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Q: Nonparametric equivalent to multiple regression? ( Answered,   0 Comments )
Subject: Nonparametric equivalent to multiple regression?
Category: Science > Social Sciences
Asked by: gareth981-ga
List Price: $10.00
Posted: 20 Mar 2003 03:00 PST
Expires: 19 Apr 2003 04:00 PDT
Question ID: 178599
Is there a nonparametric equivalent to multiple regression? I have
three predictors which correlate (using Spearman's rho) with my
outcome measure of interest. I can't do a multiple regression because
the assumptions are violated, but is there a way to find out how much
variance the three predictors contribute to the outcome?

Request for Question Clarification by jeremymiles-ga on 20 Mar 2003 04:58 PST
Why can't you use OLS regression - do you have ordered categorical
(ordinal) dependent variables, or do you have non-normal
distributions?  (Or some other reason).

If the former, the variance doesn't really exist, because the variance
is a parametric statistic.  However, there are ways around this.

Also, what program do you use / would you be able to use?  (If any.)


Request for Question Clarification by jeremymiles-ga on 21 Mar 2003 03:05 PST
Also, what is your sample size?

Clarification of Question by gareth981-ga on 21 Mar 2003 09:01 PST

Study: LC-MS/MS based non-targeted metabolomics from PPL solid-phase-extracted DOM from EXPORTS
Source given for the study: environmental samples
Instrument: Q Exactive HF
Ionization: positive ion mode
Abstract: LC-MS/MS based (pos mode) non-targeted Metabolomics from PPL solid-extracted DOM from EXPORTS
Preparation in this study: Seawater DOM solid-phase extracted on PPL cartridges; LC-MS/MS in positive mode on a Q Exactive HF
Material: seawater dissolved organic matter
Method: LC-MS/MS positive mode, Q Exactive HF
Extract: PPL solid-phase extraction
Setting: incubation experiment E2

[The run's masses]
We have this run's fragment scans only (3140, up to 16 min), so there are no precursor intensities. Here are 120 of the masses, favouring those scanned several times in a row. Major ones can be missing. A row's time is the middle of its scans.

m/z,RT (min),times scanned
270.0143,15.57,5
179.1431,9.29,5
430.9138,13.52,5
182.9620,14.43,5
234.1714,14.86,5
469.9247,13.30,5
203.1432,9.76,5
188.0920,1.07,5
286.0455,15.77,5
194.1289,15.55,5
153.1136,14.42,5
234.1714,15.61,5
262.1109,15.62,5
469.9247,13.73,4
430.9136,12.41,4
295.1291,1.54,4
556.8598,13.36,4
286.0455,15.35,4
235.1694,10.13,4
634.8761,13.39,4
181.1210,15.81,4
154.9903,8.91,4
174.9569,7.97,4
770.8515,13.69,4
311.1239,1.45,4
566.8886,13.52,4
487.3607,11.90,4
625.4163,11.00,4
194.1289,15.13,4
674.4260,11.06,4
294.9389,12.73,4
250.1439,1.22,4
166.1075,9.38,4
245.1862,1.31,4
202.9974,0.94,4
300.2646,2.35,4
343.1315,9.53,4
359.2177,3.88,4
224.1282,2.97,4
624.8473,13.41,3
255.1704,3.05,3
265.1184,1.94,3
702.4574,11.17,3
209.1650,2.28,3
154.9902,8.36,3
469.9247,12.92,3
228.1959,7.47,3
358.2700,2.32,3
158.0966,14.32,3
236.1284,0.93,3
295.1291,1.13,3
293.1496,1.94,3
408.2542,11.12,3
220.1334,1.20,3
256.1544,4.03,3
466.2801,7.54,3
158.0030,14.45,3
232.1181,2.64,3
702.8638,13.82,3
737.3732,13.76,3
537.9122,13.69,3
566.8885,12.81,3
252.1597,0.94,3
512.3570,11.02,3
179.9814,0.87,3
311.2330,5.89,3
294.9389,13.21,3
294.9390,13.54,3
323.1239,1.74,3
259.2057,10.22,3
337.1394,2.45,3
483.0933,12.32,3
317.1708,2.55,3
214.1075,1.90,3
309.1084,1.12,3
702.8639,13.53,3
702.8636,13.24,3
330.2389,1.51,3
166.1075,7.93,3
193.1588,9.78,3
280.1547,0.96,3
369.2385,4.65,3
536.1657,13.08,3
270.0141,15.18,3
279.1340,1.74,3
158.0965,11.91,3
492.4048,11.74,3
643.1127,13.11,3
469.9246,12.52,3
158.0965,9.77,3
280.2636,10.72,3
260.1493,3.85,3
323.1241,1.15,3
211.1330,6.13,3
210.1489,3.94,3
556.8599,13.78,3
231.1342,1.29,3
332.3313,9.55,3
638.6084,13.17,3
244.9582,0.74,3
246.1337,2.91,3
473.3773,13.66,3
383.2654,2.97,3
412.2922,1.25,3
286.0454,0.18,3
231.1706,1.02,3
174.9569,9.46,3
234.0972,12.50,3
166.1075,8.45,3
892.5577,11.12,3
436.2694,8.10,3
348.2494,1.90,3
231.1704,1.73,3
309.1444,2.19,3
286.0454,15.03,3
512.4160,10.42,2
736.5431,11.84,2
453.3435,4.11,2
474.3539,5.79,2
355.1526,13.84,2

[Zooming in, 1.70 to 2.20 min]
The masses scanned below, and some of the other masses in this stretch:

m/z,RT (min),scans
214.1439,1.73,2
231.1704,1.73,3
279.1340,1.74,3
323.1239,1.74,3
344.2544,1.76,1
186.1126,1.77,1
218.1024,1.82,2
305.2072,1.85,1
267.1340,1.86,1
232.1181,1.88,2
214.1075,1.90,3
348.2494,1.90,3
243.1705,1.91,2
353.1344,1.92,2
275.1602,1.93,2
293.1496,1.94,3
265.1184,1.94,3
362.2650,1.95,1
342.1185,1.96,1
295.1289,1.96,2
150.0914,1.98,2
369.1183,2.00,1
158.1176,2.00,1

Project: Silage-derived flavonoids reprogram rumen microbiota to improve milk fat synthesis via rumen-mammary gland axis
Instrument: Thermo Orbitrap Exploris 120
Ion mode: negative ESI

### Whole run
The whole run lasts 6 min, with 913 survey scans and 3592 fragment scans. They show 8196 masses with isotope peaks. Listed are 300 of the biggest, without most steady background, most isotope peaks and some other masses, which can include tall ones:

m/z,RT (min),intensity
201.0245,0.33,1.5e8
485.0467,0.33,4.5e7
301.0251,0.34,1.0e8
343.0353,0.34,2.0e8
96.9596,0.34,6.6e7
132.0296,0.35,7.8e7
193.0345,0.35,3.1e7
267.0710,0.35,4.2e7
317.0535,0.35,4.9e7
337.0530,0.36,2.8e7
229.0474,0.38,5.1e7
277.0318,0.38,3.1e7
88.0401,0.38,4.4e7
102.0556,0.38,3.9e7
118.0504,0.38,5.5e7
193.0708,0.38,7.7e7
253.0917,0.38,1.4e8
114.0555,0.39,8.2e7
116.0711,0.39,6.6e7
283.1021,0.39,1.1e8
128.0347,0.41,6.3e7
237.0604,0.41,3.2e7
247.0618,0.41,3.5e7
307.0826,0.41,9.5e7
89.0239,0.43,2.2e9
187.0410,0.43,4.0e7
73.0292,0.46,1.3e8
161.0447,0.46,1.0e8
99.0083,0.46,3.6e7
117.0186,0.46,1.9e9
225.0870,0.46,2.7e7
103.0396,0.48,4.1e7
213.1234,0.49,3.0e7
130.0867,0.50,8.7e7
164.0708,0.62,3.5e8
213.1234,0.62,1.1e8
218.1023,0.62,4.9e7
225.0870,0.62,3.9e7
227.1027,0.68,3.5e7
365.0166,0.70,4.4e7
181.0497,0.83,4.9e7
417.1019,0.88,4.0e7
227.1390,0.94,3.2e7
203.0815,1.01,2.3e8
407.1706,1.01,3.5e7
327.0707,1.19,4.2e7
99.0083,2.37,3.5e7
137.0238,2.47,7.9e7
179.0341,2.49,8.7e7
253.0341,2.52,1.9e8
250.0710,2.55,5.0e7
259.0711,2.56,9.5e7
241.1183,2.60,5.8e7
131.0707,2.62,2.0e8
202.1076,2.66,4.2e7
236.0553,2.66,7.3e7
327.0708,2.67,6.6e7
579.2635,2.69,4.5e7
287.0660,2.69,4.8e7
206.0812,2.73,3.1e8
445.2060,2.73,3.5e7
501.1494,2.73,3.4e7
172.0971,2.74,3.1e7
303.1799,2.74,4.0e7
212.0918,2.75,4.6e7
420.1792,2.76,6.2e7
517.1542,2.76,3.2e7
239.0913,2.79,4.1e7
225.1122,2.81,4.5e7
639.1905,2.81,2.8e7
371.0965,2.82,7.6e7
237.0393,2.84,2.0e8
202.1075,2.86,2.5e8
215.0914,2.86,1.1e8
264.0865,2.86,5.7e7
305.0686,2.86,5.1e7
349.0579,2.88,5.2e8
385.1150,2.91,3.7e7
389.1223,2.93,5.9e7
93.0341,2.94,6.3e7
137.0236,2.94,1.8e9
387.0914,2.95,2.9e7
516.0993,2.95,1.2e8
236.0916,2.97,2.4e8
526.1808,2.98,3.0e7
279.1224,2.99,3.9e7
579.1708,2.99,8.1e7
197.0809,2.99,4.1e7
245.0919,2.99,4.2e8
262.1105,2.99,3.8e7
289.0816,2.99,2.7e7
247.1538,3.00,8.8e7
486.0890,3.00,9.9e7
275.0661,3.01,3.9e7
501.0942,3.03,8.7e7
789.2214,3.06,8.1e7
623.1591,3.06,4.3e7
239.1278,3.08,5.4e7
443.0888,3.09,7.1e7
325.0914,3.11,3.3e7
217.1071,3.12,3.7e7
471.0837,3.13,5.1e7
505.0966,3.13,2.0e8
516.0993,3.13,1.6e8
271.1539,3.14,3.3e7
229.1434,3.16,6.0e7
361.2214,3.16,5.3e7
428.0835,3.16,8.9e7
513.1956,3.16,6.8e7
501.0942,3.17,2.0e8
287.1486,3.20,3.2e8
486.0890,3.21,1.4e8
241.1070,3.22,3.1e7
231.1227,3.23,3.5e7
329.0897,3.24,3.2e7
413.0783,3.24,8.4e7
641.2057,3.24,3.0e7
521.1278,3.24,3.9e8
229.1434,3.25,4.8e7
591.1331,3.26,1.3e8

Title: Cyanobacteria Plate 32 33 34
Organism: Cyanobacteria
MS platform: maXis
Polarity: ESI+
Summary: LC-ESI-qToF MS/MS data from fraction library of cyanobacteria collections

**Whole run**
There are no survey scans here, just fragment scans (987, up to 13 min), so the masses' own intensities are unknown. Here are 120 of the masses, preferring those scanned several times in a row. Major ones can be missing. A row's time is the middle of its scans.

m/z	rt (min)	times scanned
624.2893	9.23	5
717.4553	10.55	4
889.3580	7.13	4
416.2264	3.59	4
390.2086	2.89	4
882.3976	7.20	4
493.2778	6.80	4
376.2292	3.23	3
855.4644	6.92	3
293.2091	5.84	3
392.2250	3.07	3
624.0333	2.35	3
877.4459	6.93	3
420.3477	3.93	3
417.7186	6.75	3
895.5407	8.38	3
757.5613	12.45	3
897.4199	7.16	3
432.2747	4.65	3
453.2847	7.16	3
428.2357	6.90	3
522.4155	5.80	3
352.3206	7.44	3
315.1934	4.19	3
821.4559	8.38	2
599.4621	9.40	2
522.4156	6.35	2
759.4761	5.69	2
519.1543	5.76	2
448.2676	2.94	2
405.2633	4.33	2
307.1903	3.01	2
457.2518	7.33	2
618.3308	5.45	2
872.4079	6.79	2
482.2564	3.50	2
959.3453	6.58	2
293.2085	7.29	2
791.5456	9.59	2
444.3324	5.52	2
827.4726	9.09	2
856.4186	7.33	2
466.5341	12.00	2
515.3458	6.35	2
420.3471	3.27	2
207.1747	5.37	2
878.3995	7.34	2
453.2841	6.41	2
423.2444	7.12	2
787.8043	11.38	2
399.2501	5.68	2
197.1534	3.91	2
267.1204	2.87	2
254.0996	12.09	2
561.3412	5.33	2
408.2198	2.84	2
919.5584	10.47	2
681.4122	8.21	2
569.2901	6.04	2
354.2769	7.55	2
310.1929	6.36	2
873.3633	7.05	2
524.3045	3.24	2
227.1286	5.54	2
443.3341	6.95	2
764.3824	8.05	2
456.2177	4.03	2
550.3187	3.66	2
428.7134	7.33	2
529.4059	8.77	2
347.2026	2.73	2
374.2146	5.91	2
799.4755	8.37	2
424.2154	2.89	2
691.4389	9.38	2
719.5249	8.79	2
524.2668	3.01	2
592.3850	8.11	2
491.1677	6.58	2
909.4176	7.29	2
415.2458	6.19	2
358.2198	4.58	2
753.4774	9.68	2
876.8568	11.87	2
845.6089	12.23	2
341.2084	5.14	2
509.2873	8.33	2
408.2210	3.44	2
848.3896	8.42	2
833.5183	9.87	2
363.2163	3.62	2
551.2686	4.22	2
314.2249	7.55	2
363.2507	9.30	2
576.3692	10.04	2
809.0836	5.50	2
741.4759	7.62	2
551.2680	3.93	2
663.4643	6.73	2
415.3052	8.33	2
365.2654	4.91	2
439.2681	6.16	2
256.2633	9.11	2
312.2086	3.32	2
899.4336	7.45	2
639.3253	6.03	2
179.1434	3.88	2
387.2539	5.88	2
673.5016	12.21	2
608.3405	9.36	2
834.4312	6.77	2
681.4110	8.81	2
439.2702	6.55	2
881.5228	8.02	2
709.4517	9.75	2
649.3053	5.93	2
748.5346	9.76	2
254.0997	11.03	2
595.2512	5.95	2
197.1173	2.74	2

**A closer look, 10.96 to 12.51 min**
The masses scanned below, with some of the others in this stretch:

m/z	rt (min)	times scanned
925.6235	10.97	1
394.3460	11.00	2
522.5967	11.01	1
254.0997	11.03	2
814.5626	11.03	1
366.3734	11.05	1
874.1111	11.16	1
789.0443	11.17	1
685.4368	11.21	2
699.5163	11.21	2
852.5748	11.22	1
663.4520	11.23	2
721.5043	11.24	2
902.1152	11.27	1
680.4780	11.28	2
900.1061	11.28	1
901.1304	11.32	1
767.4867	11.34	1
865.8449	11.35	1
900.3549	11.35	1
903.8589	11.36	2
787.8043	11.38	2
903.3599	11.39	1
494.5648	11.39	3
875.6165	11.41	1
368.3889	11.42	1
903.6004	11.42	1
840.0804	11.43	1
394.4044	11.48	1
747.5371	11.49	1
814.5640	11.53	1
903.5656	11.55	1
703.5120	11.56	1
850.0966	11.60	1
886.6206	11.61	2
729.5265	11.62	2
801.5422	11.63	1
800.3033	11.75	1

I have non-normal distributions on the DV (highly skewed)

I'm using SPSS
Subject: Re: Nonparametric equivalent to multiple regression?
Answered By: jeremymiles-ga on 21 Mar 2003 12:45 PST
I am going to give you three possible solutions to your problem, if
none of these work, then get back to me and we will find another.

1.  First, you might be surprised to hear that regression does not
assume that either the DV or the IVs are normally distributed. 
Rather, it assumes that the residuals are normally distributed.  The
easiest way to check this is to click on plots from the main
regression dialog, and ask for a histogram or a normal probability
plot.  This might show that you don't have a problem.

2. If you still have a problem, you might be able to transform your
DV.  If you have positive skew (i.e. lots of low values, not many
high, common in reaction time, or finance) then try a log transform -
this might solve the problem.  If you have negative skew, try a square

3.  If your skew is very serious, you could consider recoding into a
series of values, e.g. if it is salaries, you might split into 10

4.  If we are desperate, we could try bootstrapping, although this is
a bit tricky.

5.  If we are more desperate and you have a large sample, we could try
a technique that doesn't require normality, or is robust against it. 
We probably want to avoid this though.

That was more than three, wasn't it?  Let me know if that works, or
doesn't work, and we will have another go.


p.s.  I can provide some links or recommendations for further reading.
Are you based in a university where you have access to a library?

Request for Answer Clarification by gareth981-ga on 26 May 2003 09:07 PDT
Where can I read about bootstrapping?

Clarification of Answer by jeremymiles-ga on 27 May 2003 03:14 PDT
There are some syntax files for bootstrapping in SPSS here:

Two books that I like, which are not too technical are:

An introduction to the bootstrap, by Efron and Tibshirani,

Bootstrapping, by Mooney and Duval,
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